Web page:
Hand sewing is a very important skill in leatherwork, and it's fairly easy to master even if you have no previous sewing experience. Part of what makes leather hand sewing a bit different than fabric sewing is the fact that you are sewing through pre-punched holes. These holes ensure that your stitches will be evenly spaced and mean that hand sewing leather requires somewhat less concentration and precision than sewing fabric. Leather needles are also fairly large and usually blunt, meaning they are easier to see and less likely to poke you. Hand-sewing (saddle-stitching in particular) provides the greatest strength and security when it comes stitching materials together.
While sewing machines excel in speed, they lack the manual dexterity of a craftsman with a pair of needles. The term “saddle stitching” originated from the saddle makers who employed the technique, though the origins of the technique likely go back much further. Saddle stitching is a form of hand-sewing where both ends of a length of thread are passed through each stitch hole, crisscrossing back and forth along the entire length of the sewn piece.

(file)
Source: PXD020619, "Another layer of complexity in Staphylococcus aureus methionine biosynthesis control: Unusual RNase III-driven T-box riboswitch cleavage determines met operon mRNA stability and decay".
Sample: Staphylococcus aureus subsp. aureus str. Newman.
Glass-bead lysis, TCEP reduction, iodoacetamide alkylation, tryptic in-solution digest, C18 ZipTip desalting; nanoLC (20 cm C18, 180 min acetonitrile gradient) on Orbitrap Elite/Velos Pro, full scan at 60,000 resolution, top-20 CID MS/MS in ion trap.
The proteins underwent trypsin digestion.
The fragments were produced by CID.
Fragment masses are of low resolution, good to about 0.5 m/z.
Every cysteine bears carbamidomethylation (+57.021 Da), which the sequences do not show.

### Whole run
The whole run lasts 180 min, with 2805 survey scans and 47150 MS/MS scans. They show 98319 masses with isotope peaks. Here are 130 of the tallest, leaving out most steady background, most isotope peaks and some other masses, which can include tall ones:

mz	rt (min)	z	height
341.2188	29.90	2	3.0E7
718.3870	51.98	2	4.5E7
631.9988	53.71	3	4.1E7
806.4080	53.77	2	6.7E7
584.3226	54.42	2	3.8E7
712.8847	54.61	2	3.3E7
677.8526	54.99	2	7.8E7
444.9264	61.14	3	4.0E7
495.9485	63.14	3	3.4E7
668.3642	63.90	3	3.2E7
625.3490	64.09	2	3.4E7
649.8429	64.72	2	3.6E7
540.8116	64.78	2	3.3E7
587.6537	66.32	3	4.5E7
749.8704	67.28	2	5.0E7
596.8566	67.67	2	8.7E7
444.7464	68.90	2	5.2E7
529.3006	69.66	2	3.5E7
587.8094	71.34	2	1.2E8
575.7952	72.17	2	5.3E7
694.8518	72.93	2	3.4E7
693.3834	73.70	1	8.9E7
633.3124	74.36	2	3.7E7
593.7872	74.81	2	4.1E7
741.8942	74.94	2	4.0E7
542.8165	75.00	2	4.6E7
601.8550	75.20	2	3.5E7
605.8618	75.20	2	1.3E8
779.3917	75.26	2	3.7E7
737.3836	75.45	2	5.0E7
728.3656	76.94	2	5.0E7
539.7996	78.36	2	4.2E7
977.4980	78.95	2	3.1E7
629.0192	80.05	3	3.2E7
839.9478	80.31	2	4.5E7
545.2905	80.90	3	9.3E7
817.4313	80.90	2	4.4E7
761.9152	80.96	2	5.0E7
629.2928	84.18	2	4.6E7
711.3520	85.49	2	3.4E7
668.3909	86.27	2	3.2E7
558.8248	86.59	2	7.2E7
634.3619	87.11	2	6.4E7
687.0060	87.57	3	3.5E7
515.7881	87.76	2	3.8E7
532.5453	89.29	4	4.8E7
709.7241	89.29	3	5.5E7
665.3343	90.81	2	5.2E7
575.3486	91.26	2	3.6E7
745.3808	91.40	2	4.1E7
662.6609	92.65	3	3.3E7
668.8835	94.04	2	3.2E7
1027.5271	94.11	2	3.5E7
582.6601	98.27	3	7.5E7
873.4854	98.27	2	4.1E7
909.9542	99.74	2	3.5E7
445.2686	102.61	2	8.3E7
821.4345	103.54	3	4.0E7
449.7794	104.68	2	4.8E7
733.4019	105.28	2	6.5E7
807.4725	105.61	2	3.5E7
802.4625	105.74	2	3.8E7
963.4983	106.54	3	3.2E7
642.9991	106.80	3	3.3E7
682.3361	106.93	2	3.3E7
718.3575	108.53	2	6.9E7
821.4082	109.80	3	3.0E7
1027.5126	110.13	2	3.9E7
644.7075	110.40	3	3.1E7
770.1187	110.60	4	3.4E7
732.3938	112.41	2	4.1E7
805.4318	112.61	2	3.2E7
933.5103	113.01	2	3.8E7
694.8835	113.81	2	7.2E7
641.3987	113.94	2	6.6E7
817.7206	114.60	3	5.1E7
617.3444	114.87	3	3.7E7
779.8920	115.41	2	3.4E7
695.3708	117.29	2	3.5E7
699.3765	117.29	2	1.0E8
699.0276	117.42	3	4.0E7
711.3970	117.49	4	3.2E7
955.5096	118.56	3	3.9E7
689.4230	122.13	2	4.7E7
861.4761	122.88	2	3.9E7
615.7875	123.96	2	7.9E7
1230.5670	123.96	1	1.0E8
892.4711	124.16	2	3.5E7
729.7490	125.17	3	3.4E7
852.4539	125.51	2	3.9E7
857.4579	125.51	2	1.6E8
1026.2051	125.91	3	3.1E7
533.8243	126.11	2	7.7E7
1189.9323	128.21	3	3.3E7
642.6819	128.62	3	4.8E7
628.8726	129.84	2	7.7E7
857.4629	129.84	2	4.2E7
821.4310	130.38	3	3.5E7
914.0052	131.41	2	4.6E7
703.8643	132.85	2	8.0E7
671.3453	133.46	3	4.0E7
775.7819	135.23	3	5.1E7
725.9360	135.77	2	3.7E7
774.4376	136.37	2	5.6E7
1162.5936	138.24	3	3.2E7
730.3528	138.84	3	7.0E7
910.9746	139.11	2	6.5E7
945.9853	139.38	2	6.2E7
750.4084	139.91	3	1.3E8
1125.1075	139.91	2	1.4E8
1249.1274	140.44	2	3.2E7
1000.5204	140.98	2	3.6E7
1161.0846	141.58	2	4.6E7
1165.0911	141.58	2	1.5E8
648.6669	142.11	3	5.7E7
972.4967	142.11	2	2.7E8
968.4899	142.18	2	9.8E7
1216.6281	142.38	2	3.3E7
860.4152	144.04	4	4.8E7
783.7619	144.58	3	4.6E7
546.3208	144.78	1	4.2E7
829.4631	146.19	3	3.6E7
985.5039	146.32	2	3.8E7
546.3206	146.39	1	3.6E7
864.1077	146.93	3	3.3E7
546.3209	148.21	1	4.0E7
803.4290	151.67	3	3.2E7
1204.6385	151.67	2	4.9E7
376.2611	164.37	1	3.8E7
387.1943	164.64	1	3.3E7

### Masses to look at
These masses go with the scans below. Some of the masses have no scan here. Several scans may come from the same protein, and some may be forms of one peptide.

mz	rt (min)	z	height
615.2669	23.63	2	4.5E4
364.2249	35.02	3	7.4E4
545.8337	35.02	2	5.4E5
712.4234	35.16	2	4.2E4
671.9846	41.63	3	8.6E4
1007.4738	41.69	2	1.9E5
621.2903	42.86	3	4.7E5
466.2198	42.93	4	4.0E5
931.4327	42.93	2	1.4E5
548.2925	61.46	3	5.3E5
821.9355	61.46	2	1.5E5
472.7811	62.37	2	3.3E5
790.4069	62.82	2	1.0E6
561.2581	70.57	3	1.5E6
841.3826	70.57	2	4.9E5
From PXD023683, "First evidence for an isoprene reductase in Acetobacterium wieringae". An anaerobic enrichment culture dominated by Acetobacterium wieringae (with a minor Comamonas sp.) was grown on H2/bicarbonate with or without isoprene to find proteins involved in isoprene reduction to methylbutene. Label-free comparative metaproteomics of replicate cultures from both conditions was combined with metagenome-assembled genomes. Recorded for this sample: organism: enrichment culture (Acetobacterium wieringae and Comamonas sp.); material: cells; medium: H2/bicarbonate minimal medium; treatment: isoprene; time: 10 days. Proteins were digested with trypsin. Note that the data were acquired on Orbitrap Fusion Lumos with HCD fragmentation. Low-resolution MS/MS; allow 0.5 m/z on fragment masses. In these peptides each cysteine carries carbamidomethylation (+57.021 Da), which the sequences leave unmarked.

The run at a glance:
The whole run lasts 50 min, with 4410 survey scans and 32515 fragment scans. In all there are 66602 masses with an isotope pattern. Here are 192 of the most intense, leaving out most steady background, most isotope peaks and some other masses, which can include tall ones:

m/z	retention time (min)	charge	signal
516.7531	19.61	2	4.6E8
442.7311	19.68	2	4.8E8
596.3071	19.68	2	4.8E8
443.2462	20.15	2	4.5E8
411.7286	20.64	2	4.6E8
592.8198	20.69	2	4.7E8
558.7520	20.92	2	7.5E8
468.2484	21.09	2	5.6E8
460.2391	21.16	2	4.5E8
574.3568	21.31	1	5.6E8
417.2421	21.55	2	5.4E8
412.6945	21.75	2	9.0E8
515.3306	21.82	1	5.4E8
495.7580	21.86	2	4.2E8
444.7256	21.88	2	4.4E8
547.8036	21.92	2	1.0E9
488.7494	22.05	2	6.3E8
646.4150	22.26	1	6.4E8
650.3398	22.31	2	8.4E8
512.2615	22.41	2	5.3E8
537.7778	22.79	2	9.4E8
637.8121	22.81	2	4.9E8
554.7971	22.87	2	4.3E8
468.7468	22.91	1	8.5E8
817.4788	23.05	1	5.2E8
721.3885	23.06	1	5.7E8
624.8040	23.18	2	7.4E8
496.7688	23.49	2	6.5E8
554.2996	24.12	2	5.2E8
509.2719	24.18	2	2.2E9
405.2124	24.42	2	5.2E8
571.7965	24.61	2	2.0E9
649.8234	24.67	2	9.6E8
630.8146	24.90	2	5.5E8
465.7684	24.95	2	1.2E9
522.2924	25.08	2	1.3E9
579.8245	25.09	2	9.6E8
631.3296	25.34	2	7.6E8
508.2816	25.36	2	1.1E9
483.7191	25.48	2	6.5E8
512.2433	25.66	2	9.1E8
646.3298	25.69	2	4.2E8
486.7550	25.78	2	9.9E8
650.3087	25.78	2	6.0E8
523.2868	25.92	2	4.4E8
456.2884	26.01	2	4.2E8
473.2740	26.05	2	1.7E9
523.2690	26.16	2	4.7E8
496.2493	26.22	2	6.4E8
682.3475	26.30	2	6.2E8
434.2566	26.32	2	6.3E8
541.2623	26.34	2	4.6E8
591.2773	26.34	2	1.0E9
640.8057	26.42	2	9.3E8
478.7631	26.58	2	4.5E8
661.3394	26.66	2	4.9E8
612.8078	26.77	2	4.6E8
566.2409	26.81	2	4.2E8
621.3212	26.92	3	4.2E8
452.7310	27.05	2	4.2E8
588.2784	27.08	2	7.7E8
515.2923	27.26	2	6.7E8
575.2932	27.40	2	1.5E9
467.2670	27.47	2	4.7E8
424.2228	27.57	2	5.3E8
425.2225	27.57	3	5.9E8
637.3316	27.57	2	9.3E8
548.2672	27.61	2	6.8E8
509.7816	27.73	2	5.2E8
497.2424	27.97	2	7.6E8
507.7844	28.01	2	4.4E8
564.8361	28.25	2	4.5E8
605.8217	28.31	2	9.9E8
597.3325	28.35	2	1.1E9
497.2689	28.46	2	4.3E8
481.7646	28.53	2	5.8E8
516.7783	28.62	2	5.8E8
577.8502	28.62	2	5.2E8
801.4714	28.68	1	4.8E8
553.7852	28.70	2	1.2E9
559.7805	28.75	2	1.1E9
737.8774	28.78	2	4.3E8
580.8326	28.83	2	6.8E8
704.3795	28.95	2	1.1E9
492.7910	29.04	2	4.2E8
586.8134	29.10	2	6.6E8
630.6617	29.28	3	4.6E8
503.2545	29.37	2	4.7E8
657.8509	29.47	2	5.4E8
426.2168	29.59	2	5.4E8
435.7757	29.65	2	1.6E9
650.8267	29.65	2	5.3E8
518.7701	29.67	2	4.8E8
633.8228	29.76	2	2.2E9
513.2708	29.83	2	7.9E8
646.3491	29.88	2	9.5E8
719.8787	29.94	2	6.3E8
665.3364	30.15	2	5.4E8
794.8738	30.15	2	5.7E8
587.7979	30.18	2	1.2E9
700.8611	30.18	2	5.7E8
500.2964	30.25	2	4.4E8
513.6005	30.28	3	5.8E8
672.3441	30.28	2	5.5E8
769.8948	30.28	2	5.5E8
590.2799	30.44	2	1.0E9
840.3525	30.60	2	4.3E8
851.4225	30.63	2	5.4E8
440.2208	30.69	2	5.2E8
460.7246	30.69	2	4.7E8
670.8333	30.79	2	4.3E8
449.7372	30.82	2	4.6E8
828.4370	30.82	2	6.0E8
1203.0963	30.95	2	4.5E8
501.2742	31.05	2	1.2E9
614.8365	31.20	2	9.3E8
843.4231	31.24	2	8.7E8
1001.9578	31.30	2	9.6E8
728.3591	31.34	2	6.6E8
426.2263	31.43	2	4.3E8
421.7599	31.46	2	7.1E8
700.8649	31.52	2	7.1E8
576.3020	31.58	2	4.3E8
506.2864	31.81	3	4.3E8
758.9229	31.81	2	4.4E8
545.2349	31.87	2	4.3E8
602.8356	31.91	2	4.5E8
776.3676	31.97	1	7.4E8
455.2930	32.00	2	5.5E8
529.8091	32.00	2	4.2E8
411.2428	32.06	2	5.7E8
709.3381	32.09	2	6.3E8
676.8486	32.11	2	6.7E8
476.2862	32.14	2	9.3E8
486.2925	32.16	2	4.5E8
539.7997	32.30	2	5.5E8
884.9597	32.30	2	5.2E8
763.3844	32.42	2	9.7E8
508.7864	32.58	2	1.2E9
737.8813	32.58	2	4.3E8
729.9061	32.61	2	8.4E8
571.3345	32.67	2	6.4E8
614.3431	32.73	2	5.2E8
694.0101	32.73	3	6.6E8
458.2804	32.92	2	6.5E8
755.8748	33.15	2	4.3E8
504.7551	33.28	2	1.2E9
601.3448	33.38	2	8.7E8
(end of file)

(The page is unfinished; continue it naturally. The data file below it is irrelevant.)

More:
Machine sewing leather isn’t bad.
Or at least, it doesn’t have to be. In fact, machine sewing has one big advantage over hand sewing, and that’s speed. Therefore, it tends to be the default when it comes to manufacturing leather goods. Ultimately it comes down to the compromises that each company is willing to make in producing their product. With machine sewing, most factory always choosing to sacrifice some form of quality for the sake of speed.Very often, thinner or cheaper threads will be used, which can lead to a less durable product. Even when high-quality thread is chosen, machine sewing relies on what’s known as a lockstitch.